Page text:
There were also bits and pieces of the former owner of the items. Half his skull was found, its edges blackened by lightning. Burst ribs were found elsewhere. One leg had been blown clear of the pelvis, and that leg blown to pieces. The owners of the complex had left nothing in the secret room, but a man had, long ago, found out the hard way that the room was trapped.
There had been another skeleton in another room, with only tatters of cloth and scraps of molding leather remaining. Who that might have been, they had no idea, either. It seemed others had come before them, and before Kwartz, and many had met terrible endings.
Still maintaining their guard against elementals, or the undead, they maintained a watch, let some of their hearing return, and turned over the items they had found, discovering just why they had survived all the many years passed. Each had enchantments that intrigued them.
It was when the amulet was offered to the wilden elf Saebael that they learned she would not wear worked metal; her weapons were of natural glass and wood and leather and stone, and she would not use trappings that she could not replace on her own. The onyx dog, though, was different, and onto that she held, though the others advised she give it to Aelar, who often needed protecting. The figurine would call forth the spirit of a black mastiff, and the wilden Saebael was intrigued and fascinated by the figurine.
The others divided the rest of the items as best they could, resting a bit, drinking some water from their skins and gnawing on hard tack, preparing themselves for the next leg of their delve into the complex.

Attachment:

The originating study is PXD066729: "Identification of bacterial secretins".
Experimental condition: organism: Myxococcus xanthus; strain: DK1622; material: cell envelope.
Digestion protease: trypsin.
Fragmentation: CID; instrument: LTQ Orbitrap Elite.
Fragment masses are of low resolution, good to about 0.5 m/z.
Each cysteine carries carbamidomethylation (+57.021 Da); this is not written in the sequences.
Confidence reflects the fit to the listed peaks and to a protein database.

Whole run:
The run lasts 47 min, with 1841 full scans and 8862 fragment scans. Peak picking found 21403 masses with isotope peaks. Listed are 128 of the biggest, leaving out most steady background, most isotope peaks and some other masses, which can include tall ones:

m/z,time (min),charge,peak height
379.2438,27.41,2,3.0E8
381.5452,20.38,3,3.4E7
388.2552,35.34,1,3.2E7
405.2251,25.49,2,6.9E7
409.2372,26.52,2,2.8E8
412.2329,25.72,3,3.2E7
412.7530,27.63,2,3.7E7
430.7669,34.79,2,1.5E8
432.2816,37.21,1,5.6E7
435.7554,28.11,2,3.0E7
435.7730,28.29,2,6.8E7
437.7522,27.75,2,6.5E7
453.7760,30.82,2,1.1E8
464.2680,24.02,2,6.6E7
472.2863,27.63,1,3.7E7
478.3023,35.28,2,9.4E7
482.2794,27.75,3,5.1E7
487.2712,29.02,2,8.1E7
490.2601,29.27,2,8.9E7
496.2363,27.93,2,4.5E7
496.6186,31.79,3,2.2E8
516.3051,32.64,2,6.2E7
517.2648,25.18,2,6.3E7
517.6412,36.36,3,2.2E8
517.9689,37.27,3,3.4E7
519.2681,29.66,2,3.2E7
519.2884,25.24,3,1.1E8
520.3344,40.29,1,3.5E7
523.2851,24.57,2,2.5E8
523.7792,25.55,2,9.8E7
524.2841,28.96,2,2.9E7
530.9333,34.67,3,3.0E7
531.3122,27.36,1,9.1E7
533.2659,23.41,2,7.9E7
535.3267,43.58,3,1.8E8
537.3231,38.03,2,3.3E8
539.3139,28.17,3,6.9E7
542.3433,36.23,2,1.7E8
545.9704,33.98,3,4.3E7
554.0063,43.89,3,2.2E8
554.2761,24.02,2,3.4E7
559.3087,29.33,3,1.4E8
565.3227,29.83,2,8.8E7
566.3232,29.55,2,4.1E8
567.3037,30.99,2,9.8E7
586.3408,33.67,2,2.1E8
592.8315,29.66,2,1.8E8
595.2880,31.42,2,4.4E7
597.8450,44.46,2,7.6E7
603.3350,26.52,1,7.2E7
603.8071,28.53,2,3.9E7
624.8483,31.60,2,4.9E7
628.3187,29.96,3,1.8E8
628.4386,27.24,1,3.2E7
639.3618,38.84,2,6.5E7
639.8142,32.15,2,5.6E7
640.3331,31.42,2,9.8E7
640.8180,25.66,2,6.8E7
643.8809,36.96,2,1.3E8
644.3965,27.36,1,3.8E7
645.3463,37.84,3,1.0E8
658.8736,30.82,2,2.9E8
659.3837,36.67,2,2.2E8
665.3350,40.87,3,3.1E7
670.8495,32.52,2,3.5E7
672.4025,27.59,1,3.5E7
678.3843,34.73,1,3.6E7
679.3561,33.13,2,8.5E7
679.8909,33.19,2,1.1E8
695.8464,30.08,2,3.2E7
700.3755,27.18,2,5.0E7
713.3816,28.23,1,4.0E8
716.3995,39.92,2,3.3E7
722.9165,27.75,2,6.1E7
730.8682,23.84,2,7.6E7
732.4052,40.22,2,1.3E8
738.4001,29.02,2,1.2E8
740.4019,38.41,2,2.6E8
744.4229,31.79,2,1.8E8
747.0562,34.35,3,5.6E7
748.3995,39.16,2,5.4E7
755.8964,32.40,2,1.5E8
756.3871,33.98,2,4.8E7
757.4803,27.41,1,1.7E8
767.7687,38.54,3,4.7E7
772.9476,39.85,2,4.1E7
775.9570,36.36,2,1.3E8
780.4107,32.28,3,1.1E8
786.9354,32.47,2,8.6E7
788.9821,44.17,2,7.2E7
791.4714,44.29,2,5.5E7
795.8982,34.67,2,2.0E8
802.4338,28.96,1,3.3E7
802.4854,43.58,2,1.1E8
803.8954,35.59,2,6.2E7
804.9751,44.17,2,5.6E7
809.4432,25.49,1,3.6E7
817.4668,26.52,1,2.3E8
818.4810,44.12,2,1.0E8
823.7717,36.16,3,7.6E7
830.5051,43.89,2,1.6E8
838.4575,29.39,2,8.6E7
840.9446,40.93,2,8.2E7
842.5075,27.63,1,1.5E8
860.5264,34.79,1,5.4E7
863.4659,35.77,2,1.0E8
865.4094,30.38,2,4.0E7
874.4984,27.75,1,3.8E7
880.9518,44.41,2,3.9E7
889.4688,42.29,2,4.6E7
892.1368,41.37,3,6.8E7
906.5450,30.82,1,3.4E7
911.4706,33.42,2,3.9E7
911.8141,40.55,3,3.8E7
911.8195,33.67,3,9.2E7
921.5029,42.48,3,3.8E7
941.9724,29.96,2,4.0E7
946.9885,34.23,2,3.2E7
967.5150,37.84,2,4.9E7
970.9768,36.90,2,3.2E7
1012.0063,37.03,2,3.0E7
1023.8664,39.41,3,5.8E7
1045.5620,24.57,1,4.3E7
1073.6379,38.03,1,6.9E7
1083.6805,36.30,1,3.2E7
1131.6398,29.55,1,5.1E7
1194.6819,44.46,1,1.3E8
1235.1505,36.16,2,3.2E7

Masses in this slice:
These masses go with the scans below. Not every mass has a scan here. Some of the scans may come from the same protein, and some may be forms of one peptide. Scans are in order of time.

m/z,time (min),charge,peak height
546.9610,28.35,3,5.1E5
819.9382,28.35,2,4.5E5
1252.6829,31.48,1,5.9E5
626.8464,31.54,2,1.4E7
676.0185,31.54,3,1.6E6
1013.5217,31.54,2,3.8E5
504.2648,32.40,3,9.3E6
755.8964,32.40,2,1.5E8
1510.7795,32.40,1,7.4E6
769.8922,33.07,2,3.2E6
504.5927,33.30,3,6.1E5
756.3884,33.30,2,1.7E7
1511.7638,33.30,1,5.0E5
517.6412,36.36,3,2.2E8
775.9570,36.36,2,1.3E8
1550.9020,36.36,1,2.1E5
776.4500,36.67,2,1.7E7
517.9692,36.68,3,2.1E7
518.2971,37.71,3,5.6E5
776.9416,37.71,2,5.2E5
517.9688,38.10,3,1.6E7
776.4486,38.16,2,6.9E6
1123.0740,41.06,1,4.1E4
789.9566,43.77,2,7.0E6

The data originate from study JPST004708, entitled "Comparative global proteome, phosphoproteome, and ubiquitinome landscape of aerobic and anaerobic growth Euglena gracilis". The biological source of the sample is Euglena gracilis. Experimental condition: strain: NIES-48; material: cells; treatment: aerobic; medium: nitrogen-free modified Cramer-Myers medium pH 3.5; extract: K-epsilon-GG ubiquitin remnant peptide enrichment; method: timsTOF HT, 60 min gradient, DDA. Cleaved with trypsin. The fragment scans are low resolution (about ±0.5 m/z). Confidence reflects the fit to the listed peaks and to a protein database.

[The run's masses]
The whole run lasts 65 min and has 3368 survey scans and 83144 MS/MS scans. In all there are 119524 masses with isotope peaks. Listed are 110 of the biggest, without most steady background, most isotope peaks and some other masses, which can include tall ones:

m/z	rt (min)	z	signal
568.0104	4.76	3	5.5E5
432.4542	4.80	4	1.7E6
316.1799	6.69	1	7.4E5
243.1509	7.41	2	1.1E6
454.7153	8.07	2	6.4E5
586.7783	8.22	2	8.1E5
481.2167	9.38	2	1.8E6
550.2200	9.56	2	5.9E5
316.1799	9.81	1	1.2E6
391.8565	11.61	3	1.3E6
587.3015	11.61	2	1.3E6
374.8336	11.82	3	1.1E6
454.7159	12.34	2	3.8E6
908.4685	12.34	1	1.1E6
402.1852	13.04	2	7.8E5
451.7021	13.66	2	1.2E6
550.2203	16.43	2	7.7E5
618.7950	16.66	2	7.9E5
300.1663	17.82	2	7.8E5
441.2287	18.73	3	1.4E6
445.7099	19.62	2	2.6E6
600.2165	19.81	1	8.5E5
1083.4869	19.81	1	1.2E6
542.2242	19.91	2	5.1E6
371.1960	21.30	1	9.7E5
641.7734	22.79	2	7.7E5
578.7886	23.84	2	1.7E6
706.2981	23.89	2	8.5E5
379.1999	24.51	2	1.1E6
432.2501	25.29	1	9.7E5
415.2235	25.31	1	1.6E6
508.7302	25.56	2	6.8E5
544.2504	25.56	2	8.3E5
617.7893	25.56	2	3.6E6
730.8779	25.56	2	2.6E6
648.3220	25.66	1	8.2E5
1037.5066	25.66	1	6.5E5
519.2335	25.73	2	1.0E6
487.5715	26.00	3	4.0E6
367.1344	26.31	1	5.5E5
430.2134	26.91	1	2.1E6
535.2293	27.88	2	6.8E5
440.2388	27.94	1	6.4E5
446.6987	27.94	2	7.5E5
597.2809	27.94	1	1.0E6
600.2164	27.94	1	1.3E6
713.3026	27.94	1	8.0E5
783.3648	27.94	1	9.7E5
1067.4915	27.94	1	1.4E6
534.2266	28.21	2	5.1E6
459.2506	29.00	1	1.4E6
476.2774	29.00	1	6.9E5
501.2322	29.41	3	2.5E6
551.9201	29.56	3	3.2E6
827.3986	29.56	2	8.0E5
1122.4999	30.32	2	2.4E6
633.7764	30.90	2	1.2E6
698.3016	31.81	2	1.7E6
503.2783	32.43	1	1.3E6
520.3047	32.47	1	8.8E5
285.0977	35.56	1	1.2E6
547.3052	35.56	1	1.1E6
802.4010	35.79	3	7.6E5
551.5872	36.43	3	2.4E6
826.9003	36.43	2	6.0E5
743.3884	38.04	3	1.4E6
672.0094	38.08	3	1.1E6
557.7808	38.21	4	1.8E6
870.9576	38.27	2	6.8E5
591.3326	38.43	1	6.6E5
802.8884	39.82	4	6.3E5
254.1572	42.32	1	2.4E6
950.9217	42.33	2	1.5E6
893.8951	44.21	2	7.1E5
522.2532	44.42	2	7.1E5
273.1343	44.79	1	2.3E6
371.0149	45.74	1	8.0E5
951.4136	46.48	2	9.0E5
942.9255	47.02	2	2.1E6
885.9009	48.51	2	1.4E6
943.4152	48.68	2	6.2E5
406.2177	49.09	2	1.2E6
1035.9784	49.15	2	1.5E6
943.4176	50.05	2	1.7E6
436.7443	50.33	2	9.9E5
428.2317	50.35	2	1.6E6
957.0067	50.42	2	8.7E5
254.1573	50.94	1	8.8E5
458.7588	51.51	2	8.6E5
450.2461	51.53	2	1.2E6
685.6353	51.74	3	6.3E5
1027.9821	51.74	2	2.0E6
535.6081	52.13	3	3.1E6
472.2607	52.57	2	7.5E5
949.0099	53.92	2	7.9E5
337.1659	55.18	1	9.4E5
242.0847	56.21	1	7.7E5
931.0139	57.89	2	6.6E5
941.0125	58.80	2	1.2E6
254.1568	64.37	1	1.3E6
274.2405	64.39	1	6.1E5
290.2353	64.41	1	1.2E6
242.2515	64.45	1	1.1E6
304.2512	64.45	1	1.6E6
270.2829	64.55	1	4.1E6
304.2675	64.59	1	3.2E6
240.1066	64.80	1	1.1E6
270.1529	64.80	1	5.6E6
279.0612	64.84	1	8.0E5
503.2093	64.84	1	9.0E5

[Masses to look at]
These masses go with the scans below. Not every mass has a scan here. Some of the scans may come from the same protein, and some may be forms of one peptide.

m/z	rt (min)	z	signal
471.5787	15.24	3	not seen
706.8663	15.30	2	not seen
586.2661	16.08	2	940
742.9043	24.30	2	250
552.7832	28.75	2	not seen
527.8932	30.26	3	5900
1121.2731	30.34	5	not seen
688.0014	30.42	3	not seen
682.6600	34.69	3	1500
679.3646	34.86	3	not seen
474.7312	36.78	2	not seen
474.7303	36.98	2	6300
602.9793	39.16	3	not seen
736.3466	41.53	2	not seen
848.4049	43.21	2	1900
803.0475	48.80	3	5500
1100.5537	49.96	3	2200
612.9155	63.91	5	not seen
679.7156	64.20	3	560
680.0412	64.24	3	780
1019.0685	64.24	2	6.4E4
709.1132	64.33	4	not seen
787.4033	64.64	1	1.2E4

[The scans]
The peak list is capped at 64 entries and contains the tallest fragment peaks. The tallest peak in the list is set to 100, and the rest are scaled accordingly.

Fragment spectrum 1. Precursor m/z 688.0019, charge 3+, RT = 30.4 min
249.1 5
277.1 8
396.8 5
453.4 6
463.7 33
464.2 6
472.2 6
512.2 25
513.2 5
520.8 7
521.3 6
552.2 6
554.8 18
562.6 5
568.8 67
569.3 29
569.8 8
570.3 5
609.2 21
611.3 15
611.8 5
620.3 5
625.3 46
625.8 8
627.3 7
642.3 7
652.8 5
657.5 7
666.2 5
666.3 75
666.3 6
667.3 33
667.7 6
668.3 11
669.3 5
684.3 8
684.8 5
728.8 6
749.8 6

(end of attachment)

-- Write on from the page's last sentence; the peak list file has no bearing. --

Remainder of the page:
Evening of the 8th of Trisad, 1331 Avard.
THU08APR2010. We met at Sommer's place, again, and managed to keep her daughter easily amused with computer games. Sommer said, “The apple doesn't fall far from the tree.” We started a bit late, as Ross was coming in from Houston after some time well-spent with his girlfriend, but what time we did have was apparently fruitful. Tonight's session seemed to be Loot, Loot, Loot! Next Thursday will be a one-shot with Sommer's son Caileb learning some D&D, as David will be out of town.
David and I realized before the others arrived that we were still carrying some baggage from prior editions of D&D. Looking through the books, Sommer and I had noted that several powers for the lynx Rumus were unnecessary, as skills did the job just as well. We had to take another look at several aspects of the game mechanics, and are kicking ourselves for not catching onto such things sooner. But, we're making progress, and as the players get more of a hang of the mechanics, I think the combat will go much gooder from here in. The DM rolled like crap, and they rolled well, so it was an 'easy' night for them. :)
My favorite scene: Telemon dumping out the enchanted, holy powder of wound stitching, simply because it looked like dust.
I made some changes on the trap room - since my significant other seems to forget the things my character does. :p I am so glad we played anyway - even if we had to start late! I had a good time! (DM rolls poorly and we roll well - recipe for a great time! lol)
Yeah, I role-played that in character and out… -.-
I think that the gloves would actually go better with Aelar than with myself. It grants the wearer the ability to ignore resistance 10 or less, and my attacks dont do a specific damage type whereas his does cold, fire etc. I'll keep the boots if that's ok, and I'm good to go.